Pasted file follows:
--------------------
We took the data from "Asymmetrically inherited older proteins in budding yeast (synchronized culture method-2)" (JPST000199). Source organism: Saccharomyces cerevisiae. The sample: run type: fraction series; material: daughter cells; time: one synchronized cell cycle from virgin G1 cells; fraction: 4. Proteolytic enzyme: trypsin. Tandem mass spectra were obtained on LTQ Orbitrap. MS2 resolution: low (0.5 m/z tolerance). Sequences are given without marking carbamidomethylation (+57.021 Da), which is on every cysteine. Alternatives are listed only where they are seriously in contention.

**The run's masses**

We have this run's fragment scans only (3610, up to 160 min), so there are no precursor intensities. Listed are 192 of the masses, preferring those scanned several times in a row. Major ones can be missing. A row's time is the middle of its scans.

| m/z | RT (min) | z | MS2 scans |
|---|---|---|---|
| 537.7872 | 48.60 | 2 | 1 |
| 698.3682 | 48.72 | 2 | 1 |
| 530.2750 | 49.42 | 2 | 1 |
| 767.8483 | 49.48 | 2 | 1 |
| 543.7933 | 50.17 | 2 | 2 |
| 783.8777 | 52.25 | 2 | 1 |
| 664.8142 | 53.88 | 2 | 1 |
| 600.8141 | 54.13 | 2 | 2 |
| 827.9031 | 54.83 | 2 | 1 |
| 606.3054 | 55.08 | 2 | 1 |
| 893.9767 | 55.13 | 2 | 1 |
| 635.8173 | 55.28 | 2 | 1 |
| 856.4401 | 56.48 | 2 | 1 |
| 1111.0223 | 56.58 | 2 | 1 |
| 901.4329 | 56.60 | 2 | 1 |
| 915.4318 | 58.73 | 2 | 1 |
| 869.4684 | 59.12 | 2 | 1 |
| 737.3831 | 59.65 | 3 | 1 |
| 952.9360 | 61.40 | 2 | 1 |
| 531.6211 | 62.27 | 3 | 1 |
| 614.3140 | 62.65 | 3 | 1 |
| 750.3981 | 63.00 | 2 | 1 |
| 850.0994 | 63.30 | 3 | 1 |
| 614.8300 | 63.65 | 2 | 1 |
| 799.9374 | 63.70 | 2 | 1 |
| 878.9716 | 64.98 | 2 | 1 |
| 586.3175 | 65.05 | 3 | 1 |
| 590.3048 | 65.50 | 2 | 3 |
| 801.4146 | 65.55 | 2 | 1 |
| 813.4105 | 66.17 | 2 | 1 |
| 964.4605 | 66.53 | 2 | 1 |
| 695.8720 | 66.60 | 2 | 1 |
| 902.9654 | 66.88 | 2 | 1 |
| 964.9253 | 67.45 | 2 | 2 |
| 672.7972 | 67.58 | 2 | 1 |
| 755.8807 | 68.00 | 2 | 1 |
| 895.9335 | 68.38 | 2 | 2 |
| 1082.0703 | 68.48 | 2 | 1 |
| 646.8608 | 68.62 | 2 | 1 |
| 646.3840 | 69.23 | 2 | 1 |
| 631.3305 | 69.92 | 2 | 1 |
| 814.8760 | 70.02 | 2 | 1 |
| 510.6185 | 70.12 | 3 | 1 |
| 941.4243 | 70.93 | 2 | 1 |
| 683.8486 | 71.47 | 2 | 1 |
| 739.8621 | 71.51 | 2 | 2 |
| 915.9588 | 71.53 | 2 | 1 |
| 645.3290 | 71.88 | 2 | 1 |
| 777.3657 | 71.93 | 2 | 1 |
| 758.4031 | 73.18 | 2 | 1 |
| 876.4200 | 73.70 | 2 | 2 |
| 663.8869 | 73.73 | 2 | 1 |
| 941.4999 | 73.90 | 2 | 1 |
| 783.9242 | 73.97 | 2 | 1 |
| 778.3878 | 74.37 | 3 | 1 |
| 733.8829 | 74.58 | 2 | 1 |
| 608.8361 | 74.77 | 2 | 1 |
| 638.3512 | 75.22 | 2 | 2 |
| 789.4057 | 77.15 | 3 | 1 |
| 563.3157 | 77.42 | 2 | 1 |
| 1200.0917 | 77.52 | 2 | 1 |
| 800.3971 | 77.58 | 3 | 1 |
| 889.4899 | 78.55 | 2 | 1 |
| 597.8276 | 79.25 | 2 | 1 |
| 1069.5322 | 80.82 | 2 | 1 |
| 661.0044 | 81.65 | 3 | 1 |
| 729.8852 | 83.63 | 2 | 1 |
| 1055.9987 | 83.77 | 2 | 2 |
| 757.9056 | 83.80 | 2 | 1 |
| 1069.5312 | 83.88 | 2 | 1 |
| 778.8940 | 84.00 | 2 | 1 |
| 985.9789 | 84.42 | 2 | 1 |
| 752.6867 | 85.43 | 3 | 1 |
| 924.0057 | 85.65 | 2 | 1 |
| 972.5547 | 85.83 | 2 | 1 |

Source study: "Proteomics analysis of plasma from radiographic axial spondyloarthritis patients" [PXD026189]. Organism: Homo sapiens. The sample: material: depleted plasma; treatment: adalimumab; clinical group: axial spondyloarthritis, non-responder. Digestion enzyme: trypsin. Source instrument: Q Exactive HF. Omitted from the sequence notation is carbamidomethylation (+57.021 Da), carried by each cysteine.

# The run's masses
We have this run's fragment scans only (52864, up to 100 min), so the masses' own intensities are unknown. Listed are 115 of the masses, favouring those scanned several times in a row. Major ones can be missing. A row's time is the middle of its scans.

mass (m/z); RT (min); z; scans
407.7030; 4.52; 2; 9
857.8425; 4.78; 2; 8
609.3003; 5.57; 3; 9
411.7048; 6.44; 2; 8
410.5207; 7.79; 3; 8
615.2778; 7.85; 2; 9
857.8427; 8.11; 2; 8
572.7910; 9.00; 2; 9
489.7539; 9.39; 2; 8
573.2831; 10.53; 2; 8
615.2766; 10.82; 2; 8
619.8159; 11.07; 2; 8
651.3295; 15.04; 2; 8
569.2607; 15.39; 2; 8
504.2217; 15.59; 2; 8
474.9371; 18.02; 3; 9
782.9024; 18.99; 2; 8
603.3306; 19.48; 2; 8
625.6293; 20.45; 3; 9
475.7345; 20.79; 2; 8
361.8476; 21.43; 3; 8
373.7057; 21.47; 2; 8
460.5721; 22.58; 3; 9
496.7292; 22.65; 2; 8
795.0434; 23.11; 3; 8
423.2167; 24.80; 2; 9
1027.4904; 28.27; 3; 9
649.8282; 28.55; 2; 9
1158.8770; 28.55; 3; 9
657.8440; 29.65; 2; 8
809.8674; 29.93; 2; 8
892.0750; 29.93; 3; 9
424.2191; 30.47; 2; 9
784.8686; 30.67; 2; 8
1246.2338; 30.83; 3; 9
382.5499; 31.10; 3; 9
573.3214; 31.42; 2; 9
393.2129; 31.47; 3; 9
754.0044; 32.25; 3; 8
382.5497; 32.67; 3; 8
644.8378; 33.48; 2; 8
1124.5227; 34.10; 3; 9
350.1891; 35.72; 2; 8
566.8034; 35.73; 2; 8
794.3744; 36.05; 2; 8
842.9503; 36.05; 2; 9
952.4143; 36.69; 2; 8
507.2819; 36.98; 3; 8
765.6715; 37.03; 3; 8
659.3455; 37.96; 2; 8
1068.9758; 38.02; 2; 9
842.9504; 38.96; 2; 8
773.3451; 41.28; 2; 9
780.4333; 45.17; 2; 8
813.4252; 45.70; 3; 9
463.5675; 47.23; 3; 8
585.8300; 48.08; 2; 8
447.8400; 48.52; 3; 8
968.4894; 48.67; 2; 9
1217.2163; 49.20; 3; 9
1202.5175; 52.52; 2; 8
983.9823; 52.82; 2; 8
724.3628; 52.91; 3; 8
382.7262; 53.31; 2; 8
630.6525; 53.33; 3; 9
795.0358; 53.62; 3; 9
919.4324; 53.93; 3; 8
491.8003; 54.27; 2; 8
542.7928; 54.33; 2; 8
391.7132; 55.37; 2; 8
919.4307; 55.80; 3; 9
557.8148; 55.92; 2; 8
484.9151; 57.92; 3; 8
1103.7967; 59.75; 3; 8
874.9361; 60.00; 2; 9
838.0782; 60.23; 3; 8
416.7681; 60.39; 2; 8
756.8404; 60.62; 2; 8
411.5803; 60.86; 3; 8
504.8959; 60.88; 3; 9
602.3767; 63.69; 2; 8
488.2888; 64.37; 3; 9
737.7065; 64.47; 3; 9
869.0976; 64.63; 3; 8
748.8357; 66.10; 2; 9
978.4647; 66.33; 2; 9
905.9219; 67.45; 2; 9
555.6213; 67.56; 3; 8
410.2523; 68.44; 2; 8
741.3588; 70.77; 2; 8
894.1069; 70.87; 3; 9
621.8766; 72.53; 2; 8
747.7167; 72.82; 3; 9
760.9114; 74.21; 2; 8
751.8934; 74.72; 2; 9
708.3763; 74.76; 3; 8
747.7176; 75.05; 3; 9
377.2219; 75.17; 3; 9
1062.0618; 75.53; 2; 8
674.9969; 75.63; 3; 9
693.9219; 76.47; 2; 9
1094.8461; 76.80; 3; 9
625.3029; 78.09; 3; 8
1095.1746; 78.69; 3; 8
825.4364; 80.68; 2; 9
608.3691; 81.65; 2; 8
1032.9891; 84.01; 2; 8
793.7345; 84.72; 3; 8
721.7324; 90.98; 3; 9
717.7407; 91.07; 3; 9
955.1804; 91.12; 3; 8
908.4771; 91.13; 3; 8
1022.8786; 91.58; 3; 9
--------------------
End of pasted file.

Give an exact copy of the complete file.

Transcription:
We took the data from "Asymmetrically inherited older proteins in budding yeast (synchronized culture method-2)" (JPST000199). Source organism: Saccharomyces cerevisiae. The sample: run type: fraction series; material: daughter cells; time: one synchronized cell cycle from virgin G1 cells; fraction: 4. Proteolytic enzyme: trypsin. Tandem mass spectra were obtained on LTQ Orbitrap. MS2 resolution: low (0.5 m/z tolerance). Sequences are given without marking carbamidomethylation (+57.021 Da), which is on every cysteine. Alternatives are listed only where they are seriously in contention.

**The run's masses**

We have this run's fragment scans only (3610, up to 160 min), so there are no precursor intensities. Listed are 192 of the masses, preferring those scanned several times in a row. Major ones can be missing. A row's time is the middle of its scans.

| m/z | RT (min) | z | MS2 scans |
|---|---|---|---|
| 537.7872 | 48.60 | 2 | 1 |
| 698.3682 | 48.72 | 2 | 1 |
| 530.2750 | 49.42 | 2 | 1 |
| 767.8483 | 49.48 | 2 | 1 |
| 543.7933 | 50.17 | 2 | 2 |
| 783.8777 | 52.25 | 2 | 1 |
| 664.8142 | 53.88 | 2 | 1 |
| 600.8141 | 54.13 | 2 | 2 |
| 827.9031 | 54.83 | 2 | 1 |
| 606.3054 | 55.08 | 2 | 1 |
| 893.9767 | 55.13 | 2 | 1 |
| 635.8173 | 55.28 | 2 | 1 |
| 856.4401 | 56.48 | 2 | 1 |
| 1111.0223 | 56.58 | 2 | 1 |
| 901.4329 | 56.60 | 2 | 1 |
| 915.4318 | 58.73 | 2 | 1 |
| 869.4684 | 59.12 | 2 | 1 |
| 737.3831 | 59.65 | 3 | 1 |
| 952.9360 | 61.40 | 2 | 1 |
| 531.6211 | 62.27 | 3 | 1 |
| 614.3140 | 62.65 | 3 | 1 |
| 750.3981 | 63.00 | 2 | 1 |
| 850.0994 | 63.30 | 3 | 1 |
| 614.8300 | 63.65 | 2 | 1 |
| 799.9374 | 63.70 | 2 | 1 |
| 878.9716 | 64.98 | 2 | 1 |
| 586.3175 | 65.05 | 3 | 1 |
| 590.3048 | 65.50 | 2 | 3 |
| 801.4146 | 65.55 | 2 | 1 |
| 813.4105 | 66.17 | 2 | 1 |
| 964.4605 | 66.53 | 2 | 1 |
| 695.8720 | 66.60 | 2 | 1 |
| 902.9654 | 66.88 | 2 | 1 |
| 964.9253 | 67.45 | 2 | 2 |
| 672.7972 | 67.58 | 2 | 1 |
| 755.8807 | 68.00 | 2 | 1 |
| 895.9335 | 68.38 | 2 | 2 |
| 1082.0703 | 68.48 | 2 | 1 |
| 646.8608 | 68.62 | 2 | 1 |
| 646.3840 | 69.23 | 2 | 1 |
| 631.3305 | 69.92 | 2 | 1 |
| 814.8760 | 70.02 | 2 | 1 |
| 510.6185 | 70.12 | 3 | 1 |
| 941.4243 | 70.93 | 2 | 1 |
| 683.8486 | 71.47 | 2 | 1 |
| 739.8621 | 71.51 | 2 | 2 |
| 915.9588 | 71.53 | 2 | 1 |
| 645.3290 | 71.88 | 2 | 1 |
| 777.3657 | 71.93 | 2 | 1 |
| 758.4031 | 73.18 | 2 | 1 |
| 876.4200 | 73.70 | 2 | 2 |
| 663.8869 | 73.73 | 2 | 1 |
| 941.4999 | 73.90 | 2 | 1 |
| 783.9242 | 73.97 | 2 | 1 |
| 778.3878 | 74.37 | 3 | 1 |
| 733.8829 | 74.58 | 2 | 1 |
| 608.8361 | 74.77 | 2 | 1 |
| 638.3512 | 75.22 | 2 | 2 |
| 789.4057 | 77.15 | 3 | 1 |
| 563.3157 | 77.42 | 2 | 1 |
| 1200.0917 | 77.52 | 2 | 1 |
| 800.3971 | 77.58 | 3 | 1 |
| 889.4899 | 78.55 | 2 | 1 |
| 597.8276 | 79.25 | 2 | 1 |
| 1069.5322 | 80.82 | 2 | 1 |
| 661.0044 | 81.65 | 3 | 1 |
| 729.8852 | 83.63 | 2 | 1 |
| 1055.9987 | 83.77 | 2 | 2 |
| 757.9056 | 83.80 | 2 | 1 |
| 1069.5312 | 83.88 | 2 | 1 |
| 778.8940 | 84.00 | 2 | 1 |
| 985.9789 | 84.42 | 2 | 1 |
| 752.6867 | 85.43 | 3 | 1 |
| 924.0057 | 85.65 | 2 | 1 |
| 972.5547 | 85.83 | 2 | 1 |

Source study: "Proteomics analysis of plasma from radiographic axial spondyloarthritis patients" [PXD026189]. Organism: Homo sapiens. The sample: material: depleted plasma; treatment: adalimumab; clinical group: axial spondyloarthritis, non-responder. Digestion enzyme: trypsin. Source instrument: Q Exactive HF. Omitted from the sequence notation is carbamidomethylation (+57.021 Da), carried by each cysteine.

# The run's masses
We have this run's fragment scans only (52864, up to 100 min), so the masses' own intensities are unknown. Listed are 115 of the masses, favouring those scanned several times in a row. Major ones can be missing. A row's time is the middle of its scans.

mass (m/z); RT (min); z; scans
407.7030; 4.52; 2; 9
857.8425; 4.78; 2; 8
609.3003; 5.57; 3; 9
411.7048; 6.44; 2; 8
410.5207; 7.79; 3; 8
615.2778; 7.85; 2; 9
857.8427; 8.11; 2; 8
572.7910; 9.00; 2; 9
489.7539; 9.39; 2; 8
573.2831; 10.53; 2; 8
615.2766; 10.82; 2; 8
619.8159; 11.07; 2; 8
651.3295; 15.04; 2; 8
569.2607; 15.39; 2; 8
504.2217; 15.59; 2; 8
474.9371; 18.02; 3; 9
782.9024; 18.99; 2; 8
603.3306; 19.48; 2; 8
625.6293; 20.45; 3; 9
475.7345; 20.79; 2; 8
361.8476; 21.43; 3; 8
373.7057; 21.47; 2; 8
460.5721; 22.58; 3; 9
496.7292; 22.65; 2; 8
795.0434; 23.11; 3; 8
423.2167; 24.80; 2; 9
1027.4904; 28.27; 3; 9
649.8282; 28.55; 2; 9
1158.8770; 28.55; 3; 9
657.8440; 29.65; 2; 8
809.8674; 29.93; 2; 8
892.0750; 29.93; 3; 9
424.2191; 30.47; 2; 9
784.8686; 30.67; 2; 8
1246.2338; 30.83; 3; 9
382.5499; 31.10; 3; 9
573.3214; 31.42; 2; 9
393.2129; 31.47; 3; 9
754.0044; 32.25; 3; 8
382.5497; 32.67; 3; 8
644.8378; 33.48; 2; 8
1124.5227; 34.10; 3; 9
350.1891; 35.72; 2; 8
566.8034; 35.73; 2; 8
794.3744; 36.05; 2; 8
842.9503; 36.05; 2; 9
952.4143; 36.69; 2; 8
507.2819; 36.98; 3; 8
765.6715; 37.03; 3; 8
659.3455; 37.96; 2; 8
1068.9758; 38.02; 2; 9
842.9504; 38.96; 2; 8
773.3451; 41.28; 2; 9
780.4333; 45.17; 2; 8
813.4252; 45.70; 3; 9
463.5675; 47.23; 3; 8
585.8300; 48.08; 2; 8
447.8400; 48.52; 3; 8
968.4894; 48.67; 2; 9
1217.2163; 49.20; 3; 9
1202.5175; 52.52; 2; 8
983.9823; 52.82; 2; 8
724.3628; 52.91; 3; 8
382.7262; 53.31; 2; 8
630.6525; 53.33; 3; 9
795.0358; 53.62; 3; 9
919.4324; 53.93; 3; 8
491.8003; 54.27; 2; 8
542.7928; 54.33; 2; 8
391.7132; 55.37; 2; 8
919.4307; 55.80; 3; 9
557.8148; 55.92; 2; 8
484.9151; 57.92; 3; 8
1103.7967; 59.75; 3; 8
874.9361; 60.00; 2; 9
838.0782; 60.23; 3; 8
416.7681; 60.39; 2; 8
756.8404; 60.62; 2; 8
411.5803; 60.86; 3; 8
504.8959; 60.88; 3; 9
602.3767; 63.69; 2; 8
488.2888; 64.37; 3; 9
737.7065; 64.47; 3; 9
869.0976; 64.63; 3; 8
748.8357; 66.10; 2; 9
978.4647; 66.33; 2; 9
905.9219; 67.45; 2; 9
555.6213; 67.56; 3; 8
410.2523; 68.44; 2; 8
741.3588; 70.77; 2; 8
894.1069; 70.87; 3; 9
621.8766; 72.53; 2; 8
747.7167; 72.82; 3; 9
760.9114; 74.21; 2; 8
751.8934; 74.72; 2; 9
708.3763; 74.76; 3; 8
747.7176; 75.05; 3; 9
377.2219; 75.17; 3; 9
1062.0618; 75.53; 2; 8
674.9969; 75.63; 3; 9
693.9219; 76.47; 2; 9
1094.8461; 76.80; 3; 9
625.3029; 78.09; 3; 8
1095.1746; 78.69; 3; 8
825.4364; 80.68; 2; 9
608.3691; 81.65; 2; 8
1032.9891; 84.01; 2; 8
793.7345; 84.72; 3; 8
721.7324; 90.98; 3; 9
717.7407; 91.07; 3; 9
955.1804; 91.12; 3; 8
908.4771; 91.13; 3; 8
1022.8786; 91.58; 3; 9